Diversity Woman Magazine

WIN 2017

Leadership and Executive Development for women of all races, cultures and backgrounds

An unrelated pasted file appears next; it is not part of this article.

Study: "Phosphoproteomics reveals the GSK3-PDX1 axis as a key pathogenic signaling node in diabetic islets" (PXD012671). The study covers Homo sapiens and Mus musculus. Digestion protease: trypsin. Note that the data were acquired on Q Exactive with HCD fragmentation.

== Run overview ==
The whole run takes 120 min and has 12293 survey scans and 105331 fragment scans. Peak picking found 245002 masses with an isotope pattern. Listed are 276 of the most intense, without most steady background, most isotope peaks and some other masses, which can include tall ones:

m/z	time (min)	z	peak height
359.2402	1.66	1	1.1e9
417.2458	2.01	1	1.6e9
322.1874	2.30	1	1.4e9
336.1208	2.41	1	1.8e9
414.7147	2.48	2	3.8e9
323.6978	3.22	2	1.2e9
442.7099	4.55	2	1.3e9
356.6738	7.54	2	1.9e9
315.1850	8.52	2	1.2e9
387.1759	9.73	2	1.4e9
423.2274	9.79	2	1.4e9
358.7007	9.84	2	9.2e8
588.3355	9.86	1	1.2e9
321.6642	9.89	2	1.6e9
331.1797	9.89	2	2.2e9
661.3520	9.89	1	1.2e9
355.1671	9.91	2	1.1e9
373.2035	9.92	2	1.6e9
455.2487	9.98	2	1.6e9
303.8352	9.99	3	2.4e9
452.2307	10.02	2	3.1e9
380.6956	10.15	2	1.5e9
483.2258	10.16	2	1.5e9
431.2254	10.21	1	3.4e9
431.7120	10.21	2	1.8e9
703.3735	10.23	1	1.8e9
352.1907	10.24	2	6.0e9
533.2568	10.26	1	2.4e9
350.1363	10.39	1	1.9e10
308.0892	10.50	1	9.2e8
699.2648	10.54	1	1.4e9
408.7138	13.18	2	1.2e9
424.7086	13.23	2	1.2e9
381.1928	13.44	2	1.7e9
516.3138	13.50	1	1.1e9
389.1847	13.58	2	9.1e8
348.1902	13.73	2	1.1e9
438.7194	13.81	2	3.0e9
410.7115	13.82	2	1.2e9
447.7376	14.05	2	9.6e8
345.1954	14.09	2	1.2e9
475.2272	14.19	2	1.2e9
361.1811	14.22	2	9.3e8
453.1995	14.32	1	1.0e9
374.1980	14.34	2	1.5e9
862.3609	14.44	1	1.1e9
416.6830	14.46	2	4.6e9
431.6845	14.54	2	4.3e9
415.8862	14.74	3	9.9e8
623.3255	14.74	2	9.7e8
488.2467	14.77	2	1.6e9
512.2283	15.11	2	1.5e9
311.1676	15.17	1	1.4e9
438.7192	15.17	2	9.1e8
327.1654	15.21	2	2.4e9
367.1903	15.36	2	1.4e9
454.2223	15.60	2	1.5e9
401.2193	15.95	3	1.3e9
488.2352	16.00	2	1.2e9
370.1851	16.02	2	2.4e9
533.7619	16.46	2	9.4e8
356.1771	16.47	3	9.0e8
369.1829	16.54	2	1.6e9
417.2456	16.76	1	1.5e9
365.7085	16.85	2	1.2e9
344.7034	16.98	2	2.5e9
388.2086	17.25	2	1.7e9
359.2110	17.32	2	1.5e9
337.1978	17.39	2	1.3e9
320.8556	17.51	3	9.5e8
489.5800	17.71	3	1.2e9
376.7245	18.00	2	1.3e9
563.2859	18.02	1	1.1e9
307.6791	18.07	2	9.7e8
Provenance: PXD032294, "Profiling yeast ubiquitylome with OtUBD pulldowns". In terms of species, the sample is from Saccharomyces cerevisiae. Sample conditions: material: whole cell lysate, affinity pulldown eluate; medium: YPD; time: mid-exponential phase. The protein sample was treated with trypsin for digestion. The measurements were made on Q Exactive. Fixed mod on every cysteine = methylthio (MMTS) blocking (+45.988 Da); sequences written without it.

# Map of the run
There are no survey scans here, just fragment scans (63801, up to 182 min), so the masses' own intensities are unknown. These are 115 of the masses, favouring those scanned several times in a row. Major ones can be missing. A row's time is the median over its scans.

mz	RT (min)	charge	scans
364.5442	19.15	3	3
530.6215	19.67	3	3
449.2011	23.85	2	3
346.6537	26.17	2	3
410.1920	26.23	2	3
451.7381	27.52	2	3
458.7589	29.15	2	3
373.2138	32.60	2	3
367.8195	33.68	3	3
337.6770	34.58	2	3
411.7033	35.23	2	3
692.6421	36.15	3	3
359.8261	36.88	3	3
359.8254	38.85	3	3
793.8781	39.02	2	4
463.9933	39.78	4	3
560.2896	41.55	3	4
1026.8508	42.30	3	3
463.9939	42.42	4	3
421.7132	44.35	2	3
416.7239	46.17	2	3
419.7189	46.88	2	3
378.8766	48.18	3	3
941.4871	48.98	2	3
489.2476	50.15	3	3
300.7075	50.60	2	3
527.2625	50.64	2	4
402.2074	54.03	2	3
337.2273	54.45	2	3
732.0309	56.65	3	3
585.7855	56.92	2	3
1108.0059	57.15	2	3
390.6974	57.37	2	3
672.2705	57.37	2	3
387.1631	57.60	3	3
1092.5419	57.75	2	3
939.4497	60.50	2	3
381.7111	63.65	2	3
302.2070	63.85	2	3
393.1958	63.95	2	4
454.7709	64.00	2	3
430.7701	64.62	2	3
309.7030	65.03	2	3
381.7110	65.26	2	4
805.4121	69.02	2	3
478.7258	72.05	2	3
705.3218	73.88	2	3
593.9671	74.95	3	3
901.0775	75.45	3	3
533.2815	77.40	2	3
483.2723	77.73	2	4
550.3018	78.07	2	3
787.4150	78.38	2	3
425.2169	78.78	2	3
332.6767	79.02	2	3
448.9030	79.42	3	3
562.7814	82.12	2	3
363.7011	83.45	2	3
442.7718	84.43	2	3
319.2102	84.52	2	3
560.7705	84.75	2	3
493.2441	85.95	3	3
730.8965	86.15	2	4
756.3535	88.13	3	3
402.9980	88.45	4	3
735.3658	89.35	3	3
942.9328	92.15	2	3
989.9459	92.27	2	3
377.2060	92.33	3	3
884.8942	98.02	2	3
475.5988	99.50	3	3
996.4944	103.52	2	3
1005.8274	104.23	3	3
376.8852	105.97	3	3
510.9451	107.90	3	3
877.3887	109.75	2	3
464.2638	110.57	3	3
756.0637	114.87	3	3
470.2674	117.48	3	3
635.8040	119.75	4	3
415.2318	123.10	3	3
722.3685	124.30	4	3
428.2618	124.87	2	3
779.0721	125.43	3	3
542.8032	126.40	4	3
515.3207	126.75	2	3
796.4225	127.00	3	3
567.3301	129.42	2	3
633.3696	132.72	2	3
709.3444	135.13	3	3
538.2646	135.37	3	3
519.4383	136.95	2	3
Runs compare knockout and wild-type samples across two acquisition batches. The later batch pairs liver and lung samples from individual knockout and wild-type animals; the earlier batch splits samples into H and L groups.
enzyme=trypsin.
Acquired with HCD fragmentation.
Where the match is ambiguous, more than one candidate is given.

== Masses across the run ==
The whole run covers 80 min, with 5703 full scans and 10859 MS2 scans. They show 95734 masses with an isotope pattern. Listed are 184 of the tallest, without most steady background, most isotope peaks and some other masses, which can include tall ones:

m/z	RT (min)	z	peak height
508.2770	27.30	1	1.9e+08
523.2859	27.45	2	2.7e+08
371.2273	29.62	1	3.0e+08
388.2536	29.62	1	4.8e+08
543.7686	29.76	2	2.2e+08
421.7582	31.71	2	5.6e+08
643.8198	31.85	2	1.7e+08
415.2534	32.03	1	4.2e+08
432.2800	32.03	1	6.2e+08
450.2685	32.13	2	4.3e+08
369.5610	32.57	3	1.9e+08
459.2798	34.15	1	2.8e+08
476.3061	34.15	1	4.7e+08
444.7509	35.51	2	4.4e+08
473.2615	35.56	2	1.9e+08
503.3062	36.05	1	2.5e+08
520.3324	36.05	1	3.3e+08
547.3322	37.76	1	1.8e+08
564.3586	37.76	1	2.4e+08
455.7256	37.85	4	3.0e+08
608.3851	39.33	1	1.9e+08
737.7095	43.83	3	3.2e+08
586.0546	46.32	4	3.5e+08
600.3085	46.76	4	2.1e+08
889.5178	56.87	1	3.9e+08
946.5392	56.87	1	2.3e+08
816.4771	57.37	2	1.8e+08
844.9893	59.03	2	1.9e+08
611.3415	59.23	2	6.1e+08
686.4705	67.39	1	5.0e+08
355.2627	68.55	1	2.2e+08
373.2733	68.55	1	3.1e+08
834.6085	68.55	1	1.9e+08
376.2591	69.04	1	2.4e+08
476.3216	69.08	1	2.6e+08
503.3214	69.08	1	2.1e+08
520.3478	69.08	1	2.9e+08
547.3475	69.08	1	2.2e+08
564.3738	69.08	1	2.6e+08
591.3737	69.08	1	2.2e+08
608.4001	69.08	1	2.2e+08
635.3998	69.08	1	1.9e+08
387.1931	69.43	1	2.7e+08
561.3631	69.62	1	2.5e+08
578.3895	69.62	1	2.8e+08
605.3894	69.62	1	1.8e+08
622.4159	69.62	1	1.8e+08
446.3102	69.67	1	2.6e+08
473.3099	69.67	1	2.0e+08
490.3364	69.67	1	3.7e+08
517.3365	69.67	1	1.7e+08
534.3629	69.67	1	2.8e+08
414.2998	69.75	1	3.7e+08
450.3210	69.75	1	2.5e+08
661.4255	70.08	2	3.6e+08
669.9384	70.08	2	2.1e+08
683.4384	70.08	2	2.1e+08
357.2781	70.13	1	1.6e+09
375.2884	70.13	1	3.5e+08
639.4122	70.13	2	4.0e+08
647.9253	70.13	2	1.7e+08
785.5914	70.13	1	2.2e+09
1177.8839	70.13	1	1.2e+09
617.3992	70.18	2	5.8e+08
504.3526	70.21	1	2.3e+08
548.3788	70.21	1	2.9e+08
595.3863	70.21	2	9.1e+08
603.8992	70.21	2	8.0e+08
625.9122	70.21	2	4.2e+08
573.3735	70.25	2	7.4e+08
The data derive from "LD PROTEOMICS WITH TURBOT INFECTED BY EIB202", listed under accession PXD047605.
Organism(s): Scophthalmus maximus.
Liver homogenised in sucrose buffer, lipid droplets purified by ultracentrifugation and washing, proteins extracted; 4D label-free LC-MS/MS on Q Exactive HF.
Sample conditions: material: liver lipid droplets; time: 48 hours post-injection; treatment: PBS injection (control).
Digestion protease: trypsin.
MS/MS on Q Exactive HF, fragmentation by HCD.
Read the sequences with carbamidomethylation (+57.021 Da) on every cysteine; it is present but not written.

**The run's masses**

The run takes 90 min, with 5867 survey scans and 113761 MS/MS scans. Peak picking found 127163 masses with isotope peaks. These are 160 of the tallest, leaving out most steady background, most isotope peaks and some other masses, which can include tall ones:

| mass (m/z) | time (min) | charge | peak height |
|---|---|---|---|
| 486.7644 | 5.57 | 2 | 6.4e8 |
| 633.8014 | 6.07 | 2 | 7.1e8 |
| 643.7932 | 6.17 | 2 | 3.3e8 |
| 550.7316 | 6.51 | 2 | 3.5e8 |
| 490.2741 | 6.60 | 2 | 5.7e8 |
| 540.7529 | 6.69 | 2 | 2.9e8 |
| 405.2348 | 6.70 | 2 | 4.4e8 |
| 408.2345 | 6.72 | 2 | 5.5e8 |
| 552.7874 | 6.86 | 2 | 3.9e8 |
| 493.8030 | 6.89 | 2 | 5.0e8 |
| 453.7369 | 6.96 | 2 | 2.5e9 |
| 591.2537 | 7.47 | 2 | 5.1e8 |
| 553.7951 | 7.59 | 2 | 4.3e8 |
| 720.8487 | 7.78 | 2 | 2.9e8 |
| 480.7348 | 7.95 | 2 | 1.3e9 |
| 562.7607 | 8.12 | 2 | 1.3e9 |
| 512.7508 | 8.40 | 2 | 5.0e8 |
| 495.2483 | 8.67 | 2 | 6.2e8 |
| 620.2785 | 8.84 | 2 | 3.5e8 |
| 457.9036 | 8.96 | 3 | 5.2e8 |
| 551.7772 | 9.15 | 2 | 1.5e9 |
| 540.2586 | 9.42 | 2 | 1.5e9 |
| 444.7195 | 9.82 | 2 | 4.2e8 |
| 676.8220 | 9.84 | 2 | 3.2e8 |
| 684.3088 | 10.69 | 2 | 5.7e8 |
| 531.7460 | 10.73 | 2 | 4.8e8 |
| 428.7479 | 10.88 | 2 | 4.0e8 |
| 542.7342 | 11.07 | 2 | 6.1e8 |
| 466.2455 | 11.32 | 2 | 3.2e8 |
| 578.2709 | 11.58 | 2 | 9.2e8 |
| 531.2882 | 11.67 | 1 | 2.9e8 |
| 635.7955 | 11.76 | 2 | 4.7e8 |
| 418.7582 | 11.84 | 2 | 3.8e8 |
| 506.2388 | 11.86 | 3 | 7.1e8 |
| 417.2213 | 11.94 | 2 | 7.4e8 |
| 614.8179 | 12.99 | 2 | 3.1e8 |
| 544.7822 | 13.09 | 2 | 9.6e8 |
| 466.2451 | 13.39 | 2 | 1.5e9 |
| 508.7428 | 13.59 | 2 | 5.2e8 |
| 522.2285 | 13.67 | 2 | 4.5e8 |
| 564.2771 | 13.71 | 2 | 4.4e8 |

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20 D I V E R S I T Y W O M A N W i n t e r 2 0 1 7 d i v e r s i t y w o m a n . c o m We Mean Business > We Mean Business going to be my path. I was working hard to move up the corporate ladder. Every- one seemed to be looking out for me to make sure I was on the fast track. en I experienced a supervisor who was just my worst enemy. No matter what I did, he was not happy. I felt trapped. He put me on a corrective action plan, and I was afraid. Was he committed to using that plan to get rid of me? I was a single mother, and I had rent to pay, along with private school tuition. He had my des- tiny in his hands, and I didn't like that feeling of not being in control. at was what sparked my entrepreneurial pur- suit. en no one could tell me how far I could go or how much money I could make. He wound up being reassigned overseas. at was my opportunity to leave the department. I got another po- sition with a good manager, and because of my performance, I got a raise and stock options. But I started thinking, "It's go- ing to happen again, and just as before, I will have that level of uncertainty." It was an awakening, an extreme wake-up call. DW: Why CURLS? MD: I have curly hair, and the brand I liked didn't have a curly line, and other products didn't work. I had mixed dif- ferent organic ingredients in my kitchen sink trying to figure out the best hair solution for me. I knew a lot of women were in the same boat, so I saw that as an opportunity. I kept my corporate job, and I invested $30,000 of my sav- ings in my company. I hired a chemist to work on the formula. Every dollar I made at CURLS went back into the business. I took a full-time job in phar- maceutical sales to get a more flexible schedule, and I would come home in the afternoon and work on my business. DW: Did that feel risky? MD: Yes! e biggest risk was leaving that steady paycheck. By then, I had a four-year track record of CURLS's sales increasing every year, but what if that stopped after I left my job? It felt risky, but when you put all your eggs in one basket, you work hard to make sure it is cared for. DW: What made CURLS take off ? MD: We got started before social media. We didn't have Facebook, Instagram, or Twitter to advertise our brand. It was about guerrilla marketing. We gave out a lot of product to get the word out. Now CURLS has 10 full-time employees. I moved my headquarters from near Sac- ramento, California, to Frisco, Texas [a move that reduced taxes and put the com- pany closer to its manufacturer and major clients]. I still have an office in California, as well as contractors. And we still use some of those guerilla-marketing tactics to stay close to our customers. We have young women on our street teams, in Dallas, Houston, Atlanta, Chicago, New York, LA, San Francisco, Toronto, Paris, and London. ey go to events and into schools and interact with the customers. ey give out samples big enough that the women can use a product for a few days and really see how well it works. ese girls are foot soldiers, educating the public. DW: What were some milestones? MD: The highlight of my career was the day I met with the Target buyer, who was looking to revamp the ethnic cate- gory. Her products in that category, the legacy brand products, were down year over year, and she was looking for some fresh brands to relaunch and bring life back to that category. So she brought us in, and three minutes into the presen- tation she said, "I love it, I'll take it all." I have never made a sale so easy in my life. That really did kick off the success. All the other vendors that didn't want my products before came crawling. DW: So now you can breathe easier? MD: Not at all. e competition is so fierce on the shelf. If you have a good brand and decent sales, but you're not selling well against your peers, you could lose your shelf space. en you'd get a very hefty bill and all your products back. It's not a guaranteed place there for life. Every year you're reviewed. You have to keep it fresh or you will go away. DW: What is your leadership style? MD: I know that I can't be as aggressive with one person as I can be with another, so I communicate with a type A personal- ity employee one way, and then with the younger girls that I manage, I soften up. DW: What do you look for in an employee? MD: As the company grew, I figured out I needed look at a personality, beyond skills they put on paper. I look for people who give their all. If someone is the kind of person who says, "is is not my job," you won't work out. It's really about the attitude, the personality, and the ability to go above and beyond. It's about their ability to want to do the job well. DW: What's your next challenge? MD: When Target first picked us up, we heard mumblings about its big plans for bringing on [rival] national brands, like Pantene, that were moving into the nat- ural hair market. I was a little worried. ese competitors have deep pockets and wide shelf space, which we didn't have. But I realized that our consumer was going to stay with us because we're authentic. is brand was created for the consumer by a consumer. e products are organic. e fact that we're still growing and expanding says that it takes more than a big brand coming in and doing copycat brands. It re- ally does need to be authentic. DW Sheon Wilson is a writer and editor in Durham, North Carolina. [My supervisor at Intel] had my destiny in his hands, and I didn't like that feeling of not being in control. That was what sparked my entrepreneurial pursuit.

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